On December 14, 1995, the Village enacted an ordinance ("Amending Ordinance") amending the Village's subdivision ordinance. The Amending Ordinance provides, in part:
In the event a letter of credit is due to expire, and the Village has not received a replacement letter of credit 14 days prior to the expiration date thereof, the Village Clerk [Fortney] or the Village President [Fuller] is authorized to draw on the letter of credit in accordance with the terms of the letter of credit.
The Amending Ordinance also sets forth various purposes pursuant to which the Village may draw on a letter of credit.
On or about December 27, 1995, the Village tendered a sight draft and a certificate ("Certificate") to the Bank calling the entire $ 250,000 balance of the Letter of Credit. The Certificate stated that plaintiff "has failed to perform one or more of the provisions of the Ordinance for the Subdivision and Platting of Land Providing for Installation of Subdivision Improvements, No. 0-77-57A and the agreements executed pursuant to this Ordinance." The Village asserts that it took this action because of plaintiff's failure to renew the Letter of Credit and plaintiff's alleged violation of the development agreement with the Village pertaining to the Midlands Property. The Bank subsequently paid the Village $ 250,000 pursuant to the Letter of Credit.
On March 25, 1996, plaintiff filed a complaint against: the Village; Fuller, in his individual and official capacity as President of the Village; Fortney, in her individual and official capacity as the Village Clerk; and Ariola, Siok, Tafel, Rosenthal, Scurto, and Graft, in both their individual and official capacities as members of the Village Board of Trustees ("Board members"). On May 1, 1996, plaintiff filed its amended complaint. Counts I through IV allege Section 1983 violations of plaintiffs' constitutional rights based upon procedural due process, substantive due process, equal protection, and impairment of contract claims regarding the drawing on the Letter of Credit. Counts V through IX allege state law claims of fraud, conversion, money had and received, breach of warranty, and defamation.
Under Rule 12(b)(6), a court may dismiss a case "for failure to state a claim upon which relief may be granted." Fed.R.Civ.P. 12(b)(6). The motion is based on the sufficiency of the complaint, not the merits of the case. Triad Assocs., Inc. v. Chicago Housing Authority, 892 F.2d 583, 586 (7th Cir. 1989), cert. denied, 498 U.S. 845, 112 L. Ed. 2d 97, 111 S. Ct. 129 (1990). All well-pleaded facts will be taken as true, and all inferences are made in favor of the plaintiff. Montgomery Ward v. Warehouse Mail Order, Office, Technical and Professional Employees Union, 911 F. Supp. 1094, 1099 (N.D. Ill. 1995). Dismissal is proper only if it appears beyond doubt that the plaintiff can prove no set of facts in support of his claim that would entitle him to relief. Conley v. Gibson, 355 U.S. 41, 45-46, 2 L. Ed. 2d 80, 78 S. Ct. 99 (1957).
A Rule 12(b)(6) motion should be read in the context of Rule 8(a)'s liberal pleading requirements. EEOC v. Home by Hemphill, Inc., 1995 U.S. Dist. LEXIS 17217, 1995 WL 683502, at *1 (N.D. Ill. Nov. 16, 1995). Because the Rules mandate only notice pleading, they do not require that a complaint state facts sufficient to constitute a cause of action. Fed.R.Civ.P. 8(a)(2). Rather, a complaint need only make a short and plain statement of the claim showing that the pleader is entitled to relief. Id. Accordingly, in ruling on a motion to dismiss, the court must determine "'whether relief is possible under any set of facts that could be established consistent with the allegations' in the complaint." First Nat'l Bank of Chicago v. ACCO USA, Inc., 842 F. Supp. 311, 316 (N.D. Ill. 1994) (quoting Bartholet v. Reishauer A.G., 953 F.2d 1073, 1078 (7th Cir. 1992). The court, nevertheless, is not obliged to accept mere conclusory allegations, without any supporting facts, as true. See Tamari v. Bache & Co. (Lebanon) S.A.L., 565 F.2d 1194, 1199 (7th Cir. 1977), cert. denied, 435 U.S. 905, 55 L. Ed. 2d 495, 98 S. Ct. 1450 (1978).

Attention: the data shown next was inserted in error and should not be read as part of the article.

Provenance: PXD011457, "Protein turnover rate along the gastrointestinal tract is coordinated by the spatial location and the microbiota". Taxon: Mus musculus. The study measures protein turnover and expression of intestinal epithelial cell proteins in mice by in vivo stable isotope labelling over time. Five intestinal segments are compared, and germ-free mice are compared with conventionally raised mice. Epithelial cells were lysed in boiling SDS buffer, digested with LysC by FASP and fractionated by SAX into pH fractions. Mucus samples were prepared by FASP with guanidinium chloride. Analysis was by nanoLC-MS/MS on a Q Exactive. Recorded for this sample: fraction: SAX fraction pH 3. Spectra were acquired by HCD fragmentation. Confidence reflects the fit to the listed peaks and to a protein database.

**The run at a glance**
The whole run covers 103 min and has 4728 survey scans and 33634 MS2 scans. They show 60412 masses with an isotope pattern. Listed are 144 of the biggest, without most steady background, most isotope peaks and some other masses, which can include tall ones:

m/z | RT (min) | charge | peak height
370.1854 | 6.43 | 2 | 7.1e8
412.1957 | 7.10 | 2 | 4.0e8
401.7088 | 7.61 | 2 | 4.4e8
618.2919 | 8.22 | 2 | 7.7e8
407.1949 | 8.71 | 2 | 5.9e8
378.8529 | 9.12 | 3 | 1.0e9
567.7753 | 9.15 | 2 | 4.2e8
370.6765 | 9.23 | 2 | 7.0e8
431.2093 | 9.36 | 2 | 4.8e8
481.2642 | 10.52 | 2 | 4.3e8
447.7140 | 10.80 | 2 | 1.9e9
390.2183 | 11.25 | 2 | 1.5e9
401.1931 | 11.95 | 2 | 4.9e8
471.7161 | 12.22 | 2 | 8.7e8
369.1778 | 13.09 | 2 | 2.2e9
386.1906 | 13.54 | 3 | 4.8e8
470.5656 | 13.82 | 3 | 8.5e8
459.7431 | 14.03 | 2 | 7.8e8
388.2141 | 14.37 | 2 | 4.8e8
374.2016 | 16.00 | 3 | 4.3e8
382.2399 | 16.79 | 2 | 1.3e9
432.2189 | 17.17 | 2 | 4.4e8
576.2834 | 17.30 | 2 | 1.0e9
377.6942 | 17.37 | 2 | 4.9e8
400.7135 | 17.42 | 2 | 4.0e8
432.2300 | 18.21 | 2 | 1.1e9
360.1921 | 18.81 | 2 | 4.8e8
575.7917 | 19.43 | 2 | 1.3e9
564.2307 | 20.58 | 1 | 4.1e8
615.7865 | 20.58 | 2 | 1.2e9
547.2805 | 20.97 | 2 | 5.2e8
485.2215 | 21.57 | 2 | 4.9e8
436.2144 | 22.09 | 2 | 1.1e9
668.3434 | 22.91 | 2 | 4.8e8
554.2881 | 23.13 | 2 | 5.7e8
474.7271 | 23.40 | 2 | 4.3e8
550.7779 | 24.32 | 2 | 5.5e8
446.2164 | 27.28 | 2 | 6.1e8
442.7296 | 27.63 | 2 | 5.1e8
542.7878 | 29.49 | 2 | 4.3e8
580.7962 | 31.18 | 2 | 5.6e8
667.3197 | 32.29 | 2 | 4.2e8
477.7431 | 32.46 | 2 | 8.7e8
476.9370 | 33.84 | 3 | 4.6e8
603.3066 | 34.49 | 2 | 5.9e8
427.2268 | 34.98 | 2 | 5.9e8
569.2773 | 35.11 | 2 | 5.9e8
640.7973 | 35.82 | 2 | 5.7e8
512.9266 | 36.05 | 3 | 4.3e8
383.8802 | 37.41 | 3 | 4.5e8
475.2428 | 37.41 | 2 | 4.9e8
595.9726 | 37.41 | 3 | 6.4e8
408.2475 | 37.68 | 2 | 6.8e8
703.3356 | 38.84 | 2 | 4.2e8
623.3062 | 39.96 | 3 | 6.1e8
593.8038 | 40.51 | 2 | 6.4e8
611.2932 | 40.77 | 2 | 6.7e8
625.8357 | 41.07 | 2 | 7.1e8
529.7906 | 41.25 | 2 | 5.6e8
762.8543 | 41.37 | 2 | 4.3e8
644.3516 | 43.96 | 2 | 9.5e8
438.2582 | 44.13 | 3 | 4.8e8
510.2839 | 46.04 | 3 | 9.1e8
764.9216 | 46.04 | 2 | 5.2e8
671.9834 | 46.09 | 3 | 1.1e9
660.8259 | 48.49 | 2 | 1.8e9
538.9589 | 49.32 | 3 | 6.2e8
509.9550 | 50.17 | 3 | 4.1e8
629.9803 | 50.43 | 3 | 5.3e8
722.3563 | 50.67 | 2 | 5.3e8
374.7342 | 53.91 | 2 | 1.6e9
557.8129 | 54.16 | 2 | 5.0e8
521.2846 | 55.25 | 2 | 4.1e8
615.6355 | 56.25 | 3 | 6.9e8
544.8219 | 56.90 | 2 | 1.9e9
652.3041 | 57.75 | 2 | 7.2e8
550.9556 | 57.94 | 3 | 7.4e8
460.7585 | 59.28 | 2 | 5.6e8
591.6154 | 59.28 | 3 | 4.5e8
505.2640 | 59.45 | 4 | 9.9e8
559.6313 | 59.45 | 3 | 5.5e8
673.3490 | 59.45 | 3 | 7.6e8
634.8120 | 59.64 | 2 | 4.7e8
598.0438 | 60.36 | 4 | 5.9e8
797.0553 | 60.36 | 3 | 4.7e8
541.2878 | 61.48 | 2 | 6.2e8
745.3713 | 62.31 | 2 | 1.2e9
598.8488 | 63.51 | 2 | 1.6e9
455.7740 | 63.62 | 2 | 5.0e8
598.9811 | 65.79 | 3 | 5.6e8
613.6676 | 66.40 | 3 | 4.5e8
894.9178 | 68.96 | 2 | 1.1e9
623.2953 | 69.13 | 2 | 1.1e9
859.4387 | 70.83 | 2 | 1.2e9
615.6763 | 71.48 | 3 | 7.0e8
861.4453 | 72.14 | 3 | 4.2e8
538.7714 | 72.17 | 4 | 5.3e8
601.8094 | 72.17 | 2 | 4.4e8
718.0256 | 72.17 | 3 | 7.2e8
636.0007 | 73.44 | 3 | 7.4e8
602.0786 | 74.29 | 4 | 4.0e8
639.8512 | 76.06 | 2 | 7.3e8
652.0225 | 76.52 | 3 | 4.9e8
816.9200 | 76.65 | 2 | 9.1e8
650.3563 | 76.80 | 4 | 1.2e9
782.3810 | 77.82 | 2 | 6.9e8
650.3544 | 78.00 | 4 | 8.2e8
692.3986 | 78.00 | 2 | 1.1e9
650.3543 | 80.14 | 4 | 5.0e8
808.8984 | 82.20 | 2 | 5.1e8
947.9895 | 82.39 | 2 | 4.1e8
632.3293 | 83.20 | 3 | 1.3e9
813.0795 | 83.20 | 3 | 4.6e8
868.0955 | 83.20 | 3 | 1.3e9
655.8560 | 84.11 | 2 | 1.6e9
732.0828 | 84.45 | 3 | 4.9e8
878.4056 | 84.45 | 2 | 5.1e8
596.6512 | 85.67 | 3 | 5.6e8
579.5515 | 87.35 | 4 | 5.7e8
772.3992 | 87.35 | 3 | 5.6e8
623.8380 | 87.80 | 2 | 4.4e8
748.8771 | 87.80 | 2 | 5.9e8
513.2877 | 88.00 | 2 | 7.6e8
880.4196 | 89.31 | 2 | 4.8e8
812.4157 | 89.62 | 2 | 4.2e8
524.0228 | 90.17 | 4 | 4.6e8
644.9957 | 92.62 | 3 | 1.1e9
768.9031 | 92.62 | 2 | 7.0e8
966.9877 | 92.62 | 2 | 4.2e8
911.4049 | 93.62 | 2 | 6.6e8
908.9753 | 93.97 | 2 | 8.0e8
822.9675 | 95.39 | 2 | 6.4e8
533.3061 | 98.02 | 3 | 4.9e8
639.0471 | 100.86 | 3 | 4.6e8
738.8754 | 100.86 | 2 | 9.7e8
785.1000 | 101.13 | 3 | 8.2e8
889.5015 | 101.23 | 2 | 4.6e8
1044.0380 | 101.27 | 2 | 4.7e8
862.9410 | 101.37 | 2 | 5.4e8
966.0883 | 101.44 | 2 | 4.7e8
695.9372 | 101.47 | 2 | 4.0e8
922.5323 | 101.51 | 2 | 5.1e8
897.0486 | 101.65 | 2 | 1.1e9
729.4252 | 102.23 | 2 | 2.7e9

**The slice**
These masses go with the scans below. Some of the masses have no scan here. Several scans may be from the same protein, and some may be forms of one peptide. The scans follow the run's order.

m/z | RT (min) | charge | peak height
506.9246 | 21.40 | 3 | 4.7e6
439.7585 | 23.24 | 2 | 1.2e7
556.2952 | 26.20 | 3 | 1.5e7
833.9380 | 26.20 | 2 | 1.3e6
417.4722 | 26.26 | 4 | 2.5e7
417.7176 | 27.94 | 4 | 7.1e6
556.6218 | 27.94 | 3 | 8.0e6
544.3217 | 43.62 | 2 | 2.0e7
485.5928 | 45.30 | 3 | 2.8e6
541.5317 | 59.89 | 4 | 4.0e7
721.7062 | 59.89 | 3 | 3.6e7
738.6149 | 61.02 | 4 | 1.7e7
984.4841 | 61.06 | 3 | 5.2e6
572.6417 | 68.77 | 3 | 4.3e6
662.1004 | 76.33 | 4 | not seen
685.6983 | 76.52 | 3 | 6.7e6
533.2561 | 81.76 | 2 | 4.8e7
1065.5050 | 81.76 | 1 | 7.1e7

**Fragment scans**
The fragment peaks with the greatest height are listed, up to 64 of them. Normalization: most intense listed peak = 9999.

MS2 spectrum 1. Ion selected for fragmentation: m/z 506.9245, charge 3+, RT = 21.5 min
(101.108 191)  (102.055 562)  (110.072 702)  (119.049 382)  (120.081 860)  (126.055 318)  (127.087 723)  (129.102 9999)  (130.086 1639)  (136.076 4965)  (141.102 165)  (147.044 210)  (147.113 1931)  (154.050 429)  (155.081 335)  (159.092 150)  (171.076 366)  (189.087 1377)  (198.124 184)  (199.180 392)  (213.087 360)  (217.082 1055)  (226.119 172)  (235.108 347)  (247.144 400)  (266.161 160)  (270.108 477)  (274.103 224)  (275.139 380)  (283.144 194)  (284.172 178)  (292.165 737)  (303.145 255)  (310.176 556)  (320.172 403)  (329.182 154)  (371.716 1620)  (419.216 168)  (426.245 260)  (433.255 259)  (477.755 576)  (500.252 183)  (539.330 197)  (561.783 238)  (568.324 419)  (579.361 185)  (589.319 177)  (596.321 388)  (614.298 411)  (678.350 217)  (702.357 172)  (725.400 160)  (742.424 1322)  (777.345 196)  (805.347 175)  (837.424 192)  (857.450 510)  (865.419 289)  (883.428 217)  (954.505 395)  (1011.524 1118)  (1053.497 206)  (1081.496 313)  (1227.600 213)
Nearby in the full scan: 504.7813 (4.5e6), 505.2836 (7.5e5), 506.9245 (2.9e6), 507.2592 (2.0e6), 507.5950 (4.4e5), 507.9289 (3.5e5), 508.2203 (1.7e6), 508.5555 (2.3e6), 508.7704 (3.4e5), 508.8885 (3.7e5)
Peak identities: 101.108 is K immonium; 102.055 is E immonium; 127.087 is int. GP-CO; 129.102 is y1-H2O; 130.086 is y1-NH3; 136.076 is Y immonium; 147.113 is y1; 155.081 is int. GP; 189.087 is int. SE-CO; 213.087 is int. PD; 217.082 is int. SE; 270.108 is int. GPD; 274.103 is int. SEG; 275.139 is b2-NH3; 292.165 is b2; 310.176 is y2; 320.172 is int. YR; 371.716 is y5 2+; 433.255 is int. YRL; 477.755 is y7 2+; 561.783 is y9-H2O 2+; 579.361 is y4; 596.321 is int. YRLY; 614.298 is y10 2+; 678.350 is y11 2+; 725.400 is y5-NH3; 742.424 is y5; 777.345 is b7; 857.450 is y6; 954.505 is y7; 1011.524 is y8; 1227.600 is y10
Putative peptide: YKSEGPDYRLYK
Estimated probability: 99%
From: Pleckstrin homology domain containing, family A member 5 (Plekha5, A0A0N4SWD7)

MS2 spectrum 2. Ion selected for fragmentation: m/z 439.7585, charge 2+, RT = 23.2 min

II. CLAIMS AGAINST DEFENDANTS IN THEIR OFFICIAL CAPACITIES
It is well-settled law that claims against municipal officials in their official capacities are really claims against the municipality and, thus, are redundant when the municipality is also named as a defendant. Kohn v. Mucia, 776 F. Supp. 348 (N.D. Ill. 1991). Here, plaintiff names the Village in all counts of its complaint. Accordingly, all counts against the Board members, Fuller, and Fortney in their official capacities are dismissed.
III. LEGISLATIVE IMMUNITY
A. Absolute Legislative Immunity from Section 1983 Liability
Section 1983 holds liable "every person" who deprives a citizen of her constitutional rights under a color of law. 42 U.S.C. § 1983. Although, on its face, the statute makes no mention of immunity, the courts have read into Section 1983 the doctrine of absolute legislative immunity. See Rateree v. Rockett, 852 F.2d 946, 948 (7th Cir. 1988); 42 U.S.C. § 1983. The policy of governmental immunity is straightforward:
When officials are threatened with personal liability for acts taken pursuant to their official duties, they may well be induced to act with excess of caution or otherwise to skew their decisions in ways that result in less than full fidelity to the objective and independent criteria that ought to guide their conduct. In this way, exposing government officials to the same legal hazards faced by other citizens may detract from the rule of law instead of contribute to it.